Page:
From the floor of the pit a tall pillar rises to half the height of the hall. It carries a large pulpit on its top. In this sits the man in charge of the whole theatre; he is surrounded by several assistants and messengers. One of his duties is to maintain a uniform speed of progress in all parts of the globe. In this respect he is like the conductor of an orchestra in which the instruments are slide-rules and calculating machines. But instead of waving a baton he turns a beam of rosy light upon any region that is running ahead of the rest, and a beam of blue light upon those who are behindhand.

Four senior clerks in the central pulpit are collecting the future weather as fast as it is being computed, and despatching it by pneumatic carrier to a quiet room. There it will be coded and telephoned to the radio transmitting station. Messengers carry piles of used computing forms down to a storehouse in the cellar.

In a neighbouring building there is a research department, where they invent improvements. But there is much experimenting on a small scale before any change is made in the complex routine of the computing theatre.

In a basement an enthusiast is observing eddies in the liquid lining of a huge spinning bowl, but so far the arithmetic proves the better way. In another building are all the usual financial, correspondence and administrative offices.

Outside are playing fields, houses, mountains and lakes, for it was thought that those who compute the weather should breathe of it freely.

Communications & Computing

Blue pneumatic tubes can be seen throughout the building. These were used to transport documents to and from a centralized Tube Room, shown at the bottom right corner of the image. An electrical switch-board nearby controlled the distribution of forecasts by radio transmission. A radio antenna is seen near the top right side of the main picture.

In the building on the right side of the image (above the Tube Room) there is a large room containing computing equipment. This is where senior operatives are developing strategies for improving the forecasting operations. At the lower left corner, we see “an enthusiast … observing eddies in the liquid lining of a huge spinning bowl … ”.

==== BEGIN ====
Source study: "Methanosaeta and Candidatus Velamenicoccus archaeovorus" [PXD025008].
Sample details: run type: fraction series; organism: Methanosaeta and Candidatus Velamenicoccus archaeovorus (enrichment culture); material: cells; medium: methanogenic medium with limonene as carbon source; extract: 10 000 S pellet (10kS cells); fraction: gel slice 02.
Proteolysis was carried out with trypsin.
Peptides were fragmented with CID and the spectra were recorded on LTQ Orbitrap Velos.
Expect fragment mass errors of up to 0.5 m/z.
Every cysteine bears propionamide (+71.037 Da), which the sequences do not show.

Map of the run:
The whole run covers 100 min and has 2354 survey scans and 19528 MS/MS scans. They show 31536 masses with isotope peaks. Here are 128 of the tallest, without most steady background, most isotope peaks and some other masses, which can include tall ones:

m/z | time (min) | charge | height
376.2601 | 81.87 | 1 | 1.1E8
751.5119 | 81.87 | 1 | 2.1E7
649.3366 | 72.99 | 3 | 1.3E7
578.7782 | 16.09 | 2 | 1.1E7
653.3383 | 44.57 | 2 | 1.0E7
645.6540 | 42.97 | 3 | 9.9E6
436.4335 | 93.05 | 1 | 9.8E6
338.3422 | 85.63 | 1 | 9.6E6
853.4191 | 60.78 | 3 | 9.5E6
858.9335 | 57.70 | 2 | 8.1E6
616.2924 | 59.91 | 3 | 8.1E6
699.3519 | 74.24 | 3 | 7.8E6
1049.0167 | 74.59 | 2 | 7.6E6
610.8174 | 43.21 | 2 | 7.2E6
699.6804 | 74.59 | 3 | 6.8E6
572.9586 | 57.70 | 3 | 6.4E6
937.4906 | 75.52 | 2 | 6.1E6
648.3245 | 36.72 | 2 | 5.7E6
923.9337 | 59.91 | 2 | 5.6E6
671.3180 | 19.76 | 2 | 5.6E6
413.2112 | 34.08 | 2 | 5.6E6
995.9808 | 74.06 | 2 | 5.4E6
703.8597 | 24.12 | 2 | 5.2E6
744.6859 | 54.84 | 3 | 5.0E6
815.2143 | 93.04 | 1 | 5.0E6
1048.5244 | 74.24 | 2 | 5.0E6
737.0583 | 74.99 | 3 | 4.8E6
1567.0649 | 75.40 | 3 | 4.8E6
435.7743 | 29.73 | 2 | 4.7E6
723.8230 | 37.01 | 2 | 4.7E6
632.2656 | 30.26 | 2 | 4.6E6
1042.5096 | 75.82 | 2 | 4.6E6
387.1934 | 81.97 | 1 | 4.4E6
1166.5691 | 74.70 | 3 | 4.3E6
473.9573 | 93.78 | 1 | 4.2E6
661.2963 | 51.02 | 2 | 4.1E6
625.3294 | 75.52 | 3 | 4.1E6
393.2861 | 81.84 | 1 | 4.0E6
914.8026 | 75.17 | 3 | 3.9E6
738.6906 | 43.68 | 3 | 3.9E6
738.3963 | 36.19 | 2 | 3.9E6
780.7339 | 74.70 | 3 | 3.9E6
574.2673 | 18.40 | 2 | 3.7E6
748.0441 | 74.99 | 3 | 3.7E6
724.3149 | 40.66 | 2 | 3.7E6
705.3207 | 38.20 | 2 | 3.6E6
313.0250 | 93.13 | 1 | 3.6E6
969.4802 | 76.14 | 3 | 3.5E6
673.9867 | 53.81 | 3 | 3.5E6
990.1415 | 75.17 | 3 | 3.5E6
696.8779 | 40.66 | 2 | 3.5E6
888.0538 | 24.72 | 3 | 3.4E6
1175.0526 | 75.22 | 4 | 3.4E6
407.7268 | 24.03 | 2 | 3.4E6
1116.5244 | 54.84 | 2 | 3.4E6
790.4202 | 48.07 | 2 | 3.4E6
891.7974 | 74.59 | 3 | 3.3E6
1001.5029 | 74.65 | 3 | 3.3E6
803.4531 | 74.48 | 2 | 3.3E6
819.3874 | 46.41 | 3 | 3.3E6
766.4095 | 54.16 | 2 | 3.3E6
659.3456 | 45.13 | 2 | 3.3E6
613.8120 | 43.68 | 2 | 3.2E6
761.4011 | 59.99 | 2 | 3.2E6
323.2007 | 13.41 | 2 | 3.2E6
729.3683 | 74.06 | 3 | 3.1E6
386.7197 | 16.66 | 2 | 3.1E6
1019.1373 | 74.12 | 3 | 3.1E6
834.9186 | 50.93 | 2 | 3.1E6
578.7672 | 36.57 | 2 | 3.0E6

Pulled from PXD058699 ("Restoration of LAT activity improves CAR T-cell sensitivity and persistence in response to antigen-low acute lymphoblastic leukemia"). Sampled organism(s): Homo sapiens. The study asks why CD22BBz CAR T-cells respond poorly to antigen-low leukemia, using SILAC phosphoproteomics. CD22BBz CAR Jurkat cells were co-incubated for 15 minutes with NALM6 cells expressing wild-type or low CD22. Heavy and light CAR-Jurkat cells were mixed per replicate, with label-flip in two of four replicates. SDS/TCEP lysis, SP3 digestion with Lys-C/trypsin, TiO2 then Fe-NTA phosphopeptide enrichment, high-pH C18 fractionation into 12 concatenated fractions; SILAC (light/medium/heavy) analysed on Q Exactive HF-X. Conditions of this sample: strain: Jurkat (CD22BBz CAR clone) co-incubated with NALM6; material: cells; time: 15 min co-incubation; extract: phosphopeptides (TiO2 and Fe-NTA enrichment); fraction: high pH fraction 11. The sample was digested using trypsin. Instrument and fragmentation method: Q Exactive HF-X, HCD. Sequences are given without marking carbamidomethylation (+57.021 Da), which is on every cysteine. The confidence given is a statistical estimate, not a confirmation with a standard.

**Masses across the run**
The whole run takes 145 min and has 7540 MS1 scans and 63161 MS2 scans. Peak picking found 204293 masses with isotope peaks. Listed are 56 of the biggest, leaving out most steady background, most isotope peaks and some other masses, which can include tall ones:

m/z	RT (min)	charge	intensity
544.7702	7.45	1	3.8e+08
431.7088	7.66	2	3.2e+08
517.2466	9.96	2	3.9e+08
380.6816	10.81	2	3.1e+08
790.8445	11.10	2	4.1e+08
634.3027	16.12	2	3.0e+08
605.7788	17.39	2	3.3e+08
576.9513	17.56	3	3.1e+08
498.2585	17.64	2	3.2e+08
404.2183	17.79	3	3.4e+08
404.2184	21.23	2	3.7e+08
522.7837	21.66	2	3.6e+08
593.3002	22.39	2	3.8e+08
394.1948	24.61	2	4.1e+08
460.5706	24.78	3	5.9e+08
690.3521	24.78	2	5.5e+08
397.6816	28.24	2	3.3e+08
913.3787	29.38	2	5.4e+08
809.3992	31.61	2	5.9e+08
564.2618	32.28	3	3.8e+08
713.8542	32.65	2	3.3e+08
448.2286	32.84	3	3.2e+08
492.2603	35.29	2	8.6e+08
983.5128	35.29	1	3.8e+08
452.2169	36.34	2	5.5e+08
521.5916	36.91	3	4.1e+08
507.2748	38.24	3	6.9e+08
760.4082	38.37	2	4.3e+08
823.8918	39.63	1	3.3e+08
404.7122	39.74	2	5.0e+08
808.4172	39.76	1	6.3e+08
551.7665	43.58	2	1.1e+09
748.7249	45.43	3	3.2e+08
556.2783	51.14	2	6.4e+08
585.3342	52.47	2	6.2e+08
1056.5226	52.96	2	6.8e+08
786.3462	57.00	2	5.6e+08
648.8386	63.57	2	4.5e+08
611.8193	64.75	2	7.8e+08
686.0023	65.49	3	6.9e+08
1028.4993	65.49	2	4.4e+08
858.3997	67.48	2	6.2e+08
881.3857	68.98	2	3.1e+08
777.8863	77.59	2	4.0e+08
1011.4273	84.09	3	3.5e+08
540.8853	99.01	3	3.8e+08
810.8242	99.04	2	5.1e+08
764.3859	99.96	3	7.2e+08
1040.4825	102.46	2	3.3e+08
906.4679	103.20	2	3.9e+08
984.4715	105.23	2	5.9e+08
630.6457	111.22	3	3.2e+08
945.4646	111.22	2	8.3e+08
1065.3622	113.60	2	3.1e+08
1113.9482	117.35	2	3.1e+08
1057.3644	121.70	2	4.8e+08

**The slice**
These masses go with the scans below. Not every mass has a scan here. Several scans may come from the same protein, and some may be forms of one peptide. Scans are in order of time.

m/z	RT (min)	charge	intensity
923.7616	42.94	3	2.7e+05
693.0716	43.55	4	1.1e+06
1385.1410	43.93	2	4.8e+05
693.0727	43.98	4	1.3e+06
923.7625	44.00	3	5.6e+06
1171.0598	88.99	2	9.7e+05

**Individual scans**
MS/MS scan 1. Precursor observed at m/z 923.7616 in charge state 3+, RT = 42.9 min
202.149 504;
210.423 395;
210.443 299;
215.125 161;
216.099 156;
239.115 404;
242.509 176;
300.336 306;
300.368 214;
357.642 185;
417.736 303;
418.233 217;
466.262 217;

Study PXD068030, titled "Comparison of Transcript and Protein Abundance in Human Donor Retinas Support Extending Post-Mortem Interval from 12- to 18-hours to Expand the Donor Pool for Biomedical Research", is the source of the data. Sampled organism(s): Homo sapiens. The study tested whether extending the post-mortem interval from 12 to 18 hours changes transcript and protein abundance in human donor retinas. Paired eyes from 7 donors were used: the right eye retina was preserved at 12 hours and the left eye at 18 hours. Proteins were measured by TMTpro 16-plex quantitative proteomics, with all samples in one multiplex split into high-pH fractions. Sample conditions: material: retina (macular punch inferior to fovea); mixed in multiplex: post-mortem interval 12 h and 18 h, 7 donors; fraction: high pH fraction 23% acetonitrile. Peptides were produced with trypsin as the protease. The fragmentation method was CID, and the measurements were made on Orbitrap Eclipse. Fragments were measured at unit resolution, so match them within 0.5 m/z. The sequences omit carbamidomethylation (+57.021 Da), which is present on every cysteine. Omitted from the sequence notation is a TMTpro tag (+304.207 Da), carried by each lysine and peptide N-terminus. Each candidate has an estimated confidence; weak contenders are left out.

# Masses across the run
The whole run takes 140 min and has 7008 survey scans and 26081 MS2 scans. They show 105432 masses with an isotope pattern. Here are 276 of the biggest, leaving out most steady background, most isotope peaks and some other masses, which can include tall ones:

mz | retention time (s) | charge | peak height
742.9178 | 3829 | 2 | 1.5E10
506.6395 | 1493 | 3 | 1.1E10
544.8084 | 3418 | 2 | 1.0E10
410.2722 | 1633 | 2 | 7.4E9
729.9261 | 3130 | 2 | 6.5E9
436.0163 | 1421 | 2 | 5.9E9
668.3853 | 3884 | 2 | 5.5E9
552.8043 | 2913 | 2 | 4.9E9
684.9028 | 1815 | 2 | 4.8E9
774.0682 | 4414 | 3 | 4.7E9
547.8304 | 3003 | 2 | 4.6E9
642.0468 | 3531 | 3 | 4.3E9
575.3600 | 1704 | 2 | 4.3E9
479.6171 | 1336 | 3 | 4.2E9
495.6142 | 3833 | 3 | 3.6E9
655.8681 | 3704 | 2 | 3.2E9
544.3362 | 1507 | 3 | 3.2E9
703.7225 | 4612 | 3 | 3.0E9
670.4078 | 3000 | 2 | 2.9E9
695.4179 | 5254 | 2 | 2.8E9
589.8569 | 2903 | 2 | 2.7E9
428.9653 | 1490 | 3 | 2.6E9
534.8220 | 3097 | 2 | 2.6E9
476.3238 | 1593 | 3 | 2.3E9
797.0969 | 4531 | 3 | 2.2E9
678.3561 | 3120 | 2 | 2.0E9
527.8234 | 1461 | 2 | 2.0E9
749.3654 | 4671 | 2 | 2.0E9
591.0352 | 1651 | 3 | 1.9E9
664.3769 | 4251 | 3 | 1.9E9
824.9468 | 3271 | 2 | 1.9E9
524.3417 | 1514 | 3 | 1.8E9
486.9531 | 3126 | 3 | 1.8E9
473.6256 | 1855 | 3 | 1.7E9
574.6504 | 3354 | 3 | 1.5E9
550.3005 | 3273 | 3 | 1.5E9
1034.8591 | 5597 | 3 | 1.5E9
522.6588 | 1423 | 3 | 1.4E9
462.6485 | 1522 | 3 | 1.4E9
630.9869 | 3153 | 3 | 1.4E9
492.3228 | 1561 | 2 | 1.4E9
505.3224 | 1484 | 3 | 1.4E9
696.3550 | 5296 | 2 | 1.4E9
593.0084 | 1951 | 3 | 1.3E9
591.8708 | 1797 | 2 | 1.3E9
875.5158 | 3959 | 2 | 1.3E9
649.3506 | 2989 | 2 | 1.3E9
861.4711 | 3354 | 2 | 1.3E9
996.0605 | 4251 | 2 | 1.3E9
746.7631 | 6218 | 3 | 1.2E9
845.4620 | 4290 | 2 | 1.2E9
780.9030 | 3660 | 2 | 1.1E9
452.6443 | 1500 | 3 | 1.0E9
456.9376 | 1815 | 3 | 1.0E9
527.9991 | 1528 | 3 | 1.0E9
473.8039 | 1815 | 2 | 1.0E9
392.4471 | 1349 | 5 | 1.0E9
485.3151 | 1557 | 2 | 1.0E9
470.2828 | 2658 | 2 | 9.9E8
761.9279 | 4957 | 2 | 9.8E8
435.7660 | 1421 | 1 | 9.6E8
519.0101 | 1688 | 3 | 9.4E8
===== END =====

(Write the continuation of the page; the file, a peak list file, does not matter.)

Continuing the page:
Richardson, with his Quaker background, was no slave-driver. He anticipated the need for what we now call a good work-life balance: “Outside are playing fields, houses, mountains and lakes, for it was thought that those who compute the weather should breathe of it freely.” This quotation is indicative of Richardson’s humanitarian spirit. At centre-right, we see parkland where people are playing sports or relaxing.


Conlin’s painting, which has gone unnoticed for many years, is a remarkable work, rich in detail and replete with hidden gems. The above extracts are just a small sample of what the original image contains. Examination of the high-resolution image with a computer visualisation program is a rewarding experience and will reveal a wealth of other interesting details.


My thanks first to Prof. John Byrne for allowing a copy of his painting to be made and used, and for consultation regarding the background to it, and to Dr Dan McCarthy, Trinity College Dublin, who brought the painting to my attention, and arranged the high-resolution scan of it. Thanks also to Hendrik Hoffmann of UCD for re-sampling and compressing the images. Finally, special thanks to the artist, Stephen Conlin, for generously permitting reproduction of the image and for information about it.

Peter Lynch
UCD Dublin
October 2015.


Ashford, Oliver, M., 1985: Prophet – or Professor? The Life and Work of Lewis Fry Richardson. Adam Hilger, Bristol & Boston, 304pp.

Conlin, Stephen, Artist: For a range of work by the artist, see

Lynch, Peter, 2006: The Emergence of Numerical Weather Prediction: Richardson’s Dream. Cambridge University Press, 279pp.
ISBN-13: 978-0-521-857291.

Lynch, Peter, 2016: An Artist’s Impression of Richardson’s Fantastic Forecast Factory. To appear in Weather. PDF preprint

Richardson, Lewis Fry, 1922: Numerical Prediction by Numerical Process, Cambridge Univ. Press. Second Edition (corrected version of the original with a new Foreward by Peter Lynch), Cambridge University Press 2007: ISBN: 978-0-521-68044-8.